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Alaniz v. United States

United States District Court, E.D. Michigan, Northern Division

June 13, 2017

RAMON JESUS ALANIZ, JR., Petitioner,
v.
UNITED STATES OF AMERICA, Respondent.

          ORDER DENYING MOTION TO TOLL AND DENYING MOTION TO VACATE AS

          THOMAS L. LUDINGTON United States District Judge

         On September 30, 2015, Petitioner Ramon Alaniz was sentenced to a term of 82 months of imprisonment after pleading guilty to robbery. ECF No. 27. Judgment was entered on October 6, 2015. ECF No. 27. On May 8, 2017, Alaniz filed a motion to vacate his sentence under 28 U.S.C. § 2255. ECF No. 29. He simultaneously filed a motion wherein he requested that the Court consider his untimely § 2255 motion. ECF No. 31. Alaniz contends that he was placed in administrative segregation on September 14, 2016, a few weeks before the deadline to file a § 2255 motion. He alleges that his property, including legal papers, were seized and stored by the property officer while he was detained. Upon his release from administrative segregation, his previously prepared § 2255 motion was not among his belongings. According to Alaniz, another inmate approached him on April 21, 2017, and informed him that Alaniz's legal papers, including the completed motion, had been given to him. Based on these “extraordinary circumstances, ” Alaniz contends that equitable tolling of the deadline for filing the motion is appropriate. Mot. Enter. at 4. The Court directed the Government to respond to Alaniz's motions. For the reasons stated below, equitable tolling is not appropriate. As such, Alaniz's § 2255 motion is untimely and will be denied.

         I.

         Judgment in Alaniz's case was entered on October 7, 2015, and became final 14 days afterwards. Fed. R. App. P. 4(b)(1)(A)(ii) (providing fourteen days for filing a notice of appeal in a criminal case). A motion seeking relief under § 2255 is untimely if it is not filed within a “1-year period of limitation. 28 U.S.C. § 2255(f). “That limitation period shall run from the latest of”

(1) the date on which the judgment of conviction becomes final;
(2) the date on which the impediment to making a motion created by governmental action in violation of the Constitution or laws of the United States is removed, if the movant was prevented from making a motion by such governmental action;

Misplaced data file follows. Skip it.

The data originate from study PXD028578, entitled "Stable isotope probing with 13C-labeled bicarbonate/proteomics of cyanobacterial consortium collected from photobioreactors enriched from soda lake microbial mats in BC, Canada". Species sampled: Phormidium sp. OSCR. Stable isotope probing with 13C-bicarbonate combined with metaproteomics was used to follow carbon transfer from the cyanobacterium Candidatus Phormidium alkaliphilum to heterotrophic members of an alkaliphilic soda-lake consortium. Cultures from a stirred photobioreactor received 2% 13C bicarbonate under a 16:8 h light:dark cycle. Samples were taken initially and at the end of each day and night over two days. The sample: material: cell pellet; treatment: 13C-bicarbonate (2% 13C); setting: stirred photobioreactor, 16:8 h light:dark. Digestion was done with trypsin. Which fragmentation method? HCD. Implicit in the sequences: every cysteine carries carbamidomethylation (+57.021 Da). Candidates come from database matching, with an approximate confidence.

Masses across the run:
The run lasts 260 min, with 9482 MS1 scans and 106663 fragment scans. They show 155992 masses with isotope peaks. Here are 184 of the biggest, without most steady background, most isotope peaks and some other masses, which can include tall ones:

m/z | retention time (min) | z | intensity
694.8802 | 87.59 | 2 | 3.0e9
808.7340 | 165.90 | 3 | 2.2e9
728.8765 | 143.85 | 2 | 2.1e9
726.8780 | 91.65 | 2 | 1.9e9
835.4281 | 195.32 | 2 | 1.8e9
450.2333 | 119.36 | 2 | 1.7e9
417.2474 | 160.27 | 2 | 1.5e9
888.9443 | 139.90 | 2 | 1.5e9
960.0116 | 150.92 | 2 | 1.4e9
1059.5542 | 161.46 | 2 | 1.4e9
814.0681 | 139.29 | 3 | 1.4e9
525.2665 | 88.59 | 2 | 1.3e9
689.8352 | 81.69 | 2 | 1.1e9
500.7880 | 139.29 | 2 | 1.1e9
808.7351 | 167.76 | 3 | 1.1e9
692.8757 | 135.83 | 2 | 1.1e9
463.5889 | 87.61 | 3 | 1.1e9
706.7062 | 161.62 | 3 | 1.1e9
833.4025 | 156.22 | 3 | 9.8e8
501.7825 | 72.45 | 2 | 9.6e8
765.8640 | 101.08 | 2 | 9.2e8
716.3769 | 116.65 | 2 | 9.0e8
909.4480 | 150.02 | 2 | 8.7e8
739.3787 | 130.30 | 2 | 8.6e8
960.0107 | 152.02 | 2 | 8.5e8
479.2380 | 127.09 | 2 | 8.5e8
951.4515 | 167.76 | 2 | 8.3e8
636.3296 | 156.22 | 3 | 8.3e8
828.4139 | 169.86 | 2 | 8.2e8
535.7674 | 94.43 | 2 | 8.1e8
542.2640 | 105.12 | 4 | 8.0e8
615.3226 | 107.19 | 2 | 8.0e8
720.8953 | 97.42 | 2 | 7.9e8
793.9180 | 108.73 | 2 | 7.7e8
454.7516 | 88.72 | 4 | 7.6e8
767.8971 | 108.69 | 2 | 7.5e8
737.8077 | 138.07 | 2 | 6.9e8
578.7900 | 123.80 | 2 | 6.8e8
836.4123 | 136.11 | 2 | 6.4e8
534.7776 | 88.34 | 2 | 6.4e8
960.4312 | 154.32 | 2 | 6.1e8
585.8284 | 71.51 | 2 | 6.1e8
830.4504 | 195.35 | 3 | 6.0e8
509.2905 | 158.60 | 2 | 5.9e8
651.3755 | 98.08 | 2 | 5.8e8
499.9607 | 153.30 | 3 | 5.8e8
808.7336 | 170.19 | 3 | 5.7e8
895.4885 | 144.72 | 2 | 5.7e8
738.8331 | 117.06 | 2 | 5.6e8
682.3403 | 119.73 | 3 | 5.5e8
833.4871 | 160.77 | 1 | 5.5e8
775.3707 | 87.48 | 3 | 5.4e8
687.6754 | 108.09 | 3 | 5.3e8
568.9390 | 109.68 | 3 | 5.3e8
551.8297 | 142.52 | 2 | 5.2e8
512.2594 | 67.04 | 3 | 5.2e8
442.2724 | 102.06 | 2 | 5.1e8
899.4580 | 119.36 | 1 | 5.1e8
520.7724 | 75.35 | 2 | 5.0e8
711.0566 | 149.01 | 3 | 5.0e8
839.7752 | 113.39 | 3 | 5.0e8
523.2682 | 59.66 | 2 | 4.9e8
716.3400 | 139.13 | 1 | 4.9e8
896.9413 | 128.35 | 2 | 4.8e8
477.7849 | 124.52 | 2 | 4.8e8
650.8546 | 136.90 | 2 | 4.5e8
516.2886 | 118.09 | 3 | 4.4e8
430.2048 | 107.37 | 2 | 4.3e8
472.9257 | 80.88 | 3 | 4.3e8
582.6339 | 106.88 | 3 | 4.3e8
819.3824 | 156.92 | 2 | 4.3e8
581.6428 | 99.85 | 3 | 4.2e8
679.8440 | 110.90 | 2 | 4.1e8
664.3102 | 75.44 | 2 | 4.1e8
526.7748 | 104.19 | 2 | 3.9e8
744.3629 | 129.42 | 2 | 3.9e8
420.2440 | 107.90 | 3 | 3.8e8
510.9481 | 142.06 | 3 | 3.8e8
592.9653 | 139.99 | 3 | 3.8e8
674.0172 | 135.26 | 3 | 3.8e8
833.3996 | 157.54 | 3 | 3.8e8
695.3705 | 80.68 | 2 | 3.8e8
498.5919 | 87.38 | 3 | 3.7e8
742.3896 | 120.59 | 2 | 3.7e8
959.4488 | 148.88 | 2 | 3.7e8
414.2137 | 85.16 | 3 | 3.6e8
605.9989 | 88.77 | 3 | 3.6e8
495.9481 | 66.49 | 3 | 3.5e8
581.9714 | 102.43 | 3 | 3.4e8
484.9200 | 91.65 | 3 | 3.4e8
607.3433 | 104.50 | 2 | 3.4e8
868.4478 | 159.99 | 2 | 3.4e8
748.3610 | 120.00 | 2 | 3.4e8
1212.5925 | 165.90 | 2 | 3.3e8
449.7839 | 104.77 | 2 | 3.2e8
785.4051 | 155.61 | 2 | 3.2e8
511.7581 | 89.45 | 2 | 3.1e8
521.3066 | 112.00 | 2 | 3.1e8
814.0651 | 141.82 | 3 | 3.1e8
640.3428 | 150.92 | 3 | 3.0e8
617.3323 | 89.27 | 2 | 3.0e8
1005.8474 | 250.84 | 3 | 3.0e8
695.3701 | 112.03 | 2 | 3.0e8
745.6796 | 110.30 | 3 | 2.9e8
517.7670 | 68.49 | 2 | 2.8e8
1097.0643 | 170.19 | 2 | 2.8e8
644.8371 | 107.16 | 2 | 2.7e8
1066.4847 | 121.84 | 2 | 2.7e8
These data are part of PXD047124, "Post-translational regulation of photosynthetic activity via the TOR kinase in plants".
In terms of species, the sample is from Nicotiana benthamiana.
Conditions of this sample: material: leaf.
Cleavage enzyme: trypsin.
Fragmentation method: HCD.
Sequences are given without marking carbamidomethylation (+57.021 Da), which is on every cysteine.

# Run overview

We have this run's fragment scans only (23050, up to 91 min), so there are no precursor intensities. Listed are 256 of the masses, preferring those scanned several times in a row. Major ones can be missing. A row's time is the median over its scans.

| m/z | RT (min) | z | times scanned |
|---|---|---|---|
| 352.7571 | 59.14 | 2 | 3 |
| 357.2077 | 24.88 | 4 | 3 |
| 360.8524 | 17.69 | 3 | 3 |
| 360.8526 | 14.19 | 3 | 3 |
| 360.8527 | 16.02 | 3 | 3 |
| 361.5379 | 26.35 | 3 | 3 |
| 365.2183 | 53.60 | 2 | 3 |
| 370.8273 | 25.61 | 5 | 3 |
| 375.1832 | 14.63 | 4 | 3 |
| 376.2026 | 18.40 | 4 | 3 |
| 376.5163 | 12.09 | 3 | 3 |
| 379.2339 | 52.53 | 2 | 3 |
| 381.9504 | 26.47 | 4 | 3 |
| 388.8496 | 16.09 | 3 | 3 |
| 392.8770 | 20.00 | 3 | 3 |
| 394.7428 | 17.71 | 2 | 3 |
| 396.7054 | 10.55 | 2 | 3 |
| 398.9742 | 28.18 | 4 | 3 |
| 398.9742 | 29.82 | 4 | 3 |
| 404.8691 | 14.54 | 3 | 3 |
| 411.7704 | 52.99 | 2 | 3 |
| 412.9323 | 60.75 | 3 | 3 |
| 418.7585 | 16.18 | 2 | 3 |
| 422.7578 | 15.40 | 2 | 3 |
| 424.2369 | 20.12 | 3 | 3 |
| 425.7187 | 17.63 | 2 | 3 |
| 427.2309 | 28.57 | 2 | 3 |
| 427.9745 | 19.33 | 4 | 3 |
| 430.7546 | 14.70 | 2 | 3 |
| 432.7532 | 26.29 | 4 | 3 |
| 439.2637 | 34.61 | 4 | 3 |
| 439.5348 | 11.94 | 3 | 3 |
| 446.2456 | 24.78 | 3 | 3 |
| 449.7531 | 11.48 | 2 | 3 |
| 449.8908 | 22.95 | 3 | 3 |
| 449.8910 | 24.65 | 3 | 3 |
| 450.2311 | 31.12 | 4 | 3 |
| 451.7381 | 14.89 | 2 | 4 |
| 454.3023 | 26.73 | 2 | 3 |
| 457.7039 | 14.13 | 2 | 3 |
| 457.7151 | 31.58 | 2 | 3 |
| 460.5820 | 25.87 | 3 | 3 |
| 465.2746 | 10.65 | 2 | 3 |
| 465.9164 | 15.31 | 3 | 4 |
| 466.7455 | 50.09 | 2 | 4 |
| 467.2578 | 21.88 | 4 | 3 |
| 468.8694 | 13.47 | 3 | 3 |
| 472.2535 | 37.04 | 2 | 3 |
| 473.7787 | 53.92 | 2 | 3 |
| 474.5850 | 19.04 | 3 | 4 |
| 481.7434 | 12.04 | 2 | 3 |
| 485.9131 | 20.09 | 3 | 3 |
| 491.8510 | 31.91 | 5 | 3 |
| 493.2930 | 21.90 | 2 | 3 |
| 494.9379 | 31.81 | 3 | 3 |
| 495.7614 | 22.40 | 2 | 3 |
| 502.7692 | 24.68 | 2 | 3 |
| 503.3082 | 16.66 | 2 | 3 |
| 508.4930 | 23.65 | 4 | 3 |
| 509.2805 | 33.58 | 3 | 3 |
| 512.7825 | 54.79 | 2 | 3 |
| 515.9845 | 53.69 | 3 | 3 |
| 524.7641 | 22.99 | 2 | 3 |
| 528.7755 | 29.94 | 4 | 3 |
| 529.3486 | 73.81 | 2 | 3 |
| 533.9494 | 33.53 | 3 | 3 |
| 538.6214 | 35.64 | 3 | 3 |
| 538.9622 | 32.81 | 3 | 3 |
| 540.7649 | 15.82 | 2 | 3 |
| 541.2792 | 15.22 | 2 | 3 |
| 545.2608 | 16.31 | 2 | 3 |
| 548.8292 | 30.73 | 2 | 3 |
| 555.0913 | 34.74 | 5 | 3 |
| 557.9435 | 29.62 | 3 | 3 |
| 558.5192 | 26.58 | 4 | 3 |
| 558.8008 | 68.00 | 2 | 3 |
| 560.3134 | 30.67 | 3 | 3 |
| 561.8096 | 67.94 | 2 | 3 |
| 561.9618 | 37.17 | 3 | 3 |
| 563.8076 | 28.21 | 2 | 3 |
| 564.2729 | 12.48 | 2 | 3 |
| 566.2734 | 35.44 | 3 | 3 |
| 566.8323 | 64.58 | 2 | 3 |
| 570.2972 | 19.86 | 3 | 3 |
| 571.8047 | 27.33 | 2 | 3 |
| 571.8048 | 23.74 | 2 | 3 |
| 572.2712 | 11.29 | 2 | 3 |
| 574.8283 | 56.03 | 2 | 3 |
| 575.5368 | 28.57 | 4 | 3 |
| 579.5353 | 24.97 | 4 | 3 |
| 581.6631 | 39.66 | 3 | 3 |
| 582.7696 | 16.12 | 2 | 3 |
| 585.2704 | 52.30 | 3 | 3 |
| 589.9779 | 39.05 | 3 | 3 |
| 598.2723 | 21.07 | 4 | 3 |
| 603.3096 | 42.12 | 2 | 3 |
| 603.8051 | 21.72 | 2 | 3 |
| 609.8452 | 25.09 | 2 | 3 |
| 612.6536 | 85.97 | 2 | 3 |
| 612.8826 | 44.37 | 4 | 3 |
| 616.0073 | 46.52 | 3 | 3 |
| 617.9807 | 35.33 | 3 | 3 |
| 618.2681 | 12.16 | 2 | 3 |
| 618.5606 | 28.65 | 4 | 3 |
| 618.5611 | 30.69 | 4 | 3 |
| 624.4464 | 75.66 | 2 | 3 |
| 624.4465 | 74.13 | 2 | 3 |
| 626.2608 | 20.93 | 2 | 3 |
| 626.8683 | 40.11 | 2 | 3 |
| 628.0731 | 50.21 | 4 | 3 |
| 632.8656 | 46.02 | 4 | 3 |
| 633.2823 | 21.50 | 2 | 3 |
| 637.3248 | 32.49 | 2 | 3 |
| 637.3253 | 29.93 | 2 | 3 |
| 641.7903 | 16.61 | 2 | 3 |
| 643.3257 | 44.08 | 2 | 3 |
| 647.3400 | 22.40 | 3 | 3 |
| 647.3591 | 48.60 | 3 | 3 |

(3) the date on which the right asserted was initially recognized by the Supreme Court, if that right has been newly recognized by the Supreme Court and made retroactively applicable to cases on collateral review; or

(4) the date on which the facts supporting the claim or claims presented could have been discovered through the exercise of due diligence.

Id. at (f)(1)-(4).

         Here, Alaniz could only conceivably rely upon § 2255(f)(1). Thus, Alaniz's deadline for filing his § 2255 motion was October 21, 2016. Alaniz did not file his habeas petition until May 8, 2017. ECF No. 29.

         In some situations, equitable tolling of the one-year deadline is appropriate. Solomon v. United States, 467 F.3d 928, 933 (6th Cir. 2006). However, “equitable tolling should be granted sparingly.” Id. (citing Dunlap v. United States, 250 F.3d 1001, 1008-09 (6th Cir. 2001)). The following factors are considered in determining whether to toll:

(1) the petitioner's lack of notice of the filing requirement; (2) the petitioner's lack of constructive knowledge of the filing requirement; (3) diligence in pursuing one's rights; (4) absence of prejudice to the respondent; and (5) the petitioner's reasonableness in remaining ignorant of the legal requirement for filing his claim.

Id.

         Alaniz contends that he believed the deadline to file was September 29, 2016, a year after he was sentenced. Alaniz was in administrative detention from September 4, 2015, to October 4, 2015, after being found in possession of a weapon. Upon being released, Alaniz's already completed (but not submitted) motion for habeas relief was not returned to him. On April 22, 2017, another inmate found and returned the § 2255 motion to Alaniz.

         Even assuming all alleged facts to be true, tolling is not warranted here. First of all, Alaniz was not in administrative detention when the deadline to file passed. In fact, he had at least three weeks after being released in which to prepare his motion. Alaniz asserts that he was operating under a misconception regarding the deadline to file. Even if true, Alaniz could have researched the deadline for filing and learned he had another month to ...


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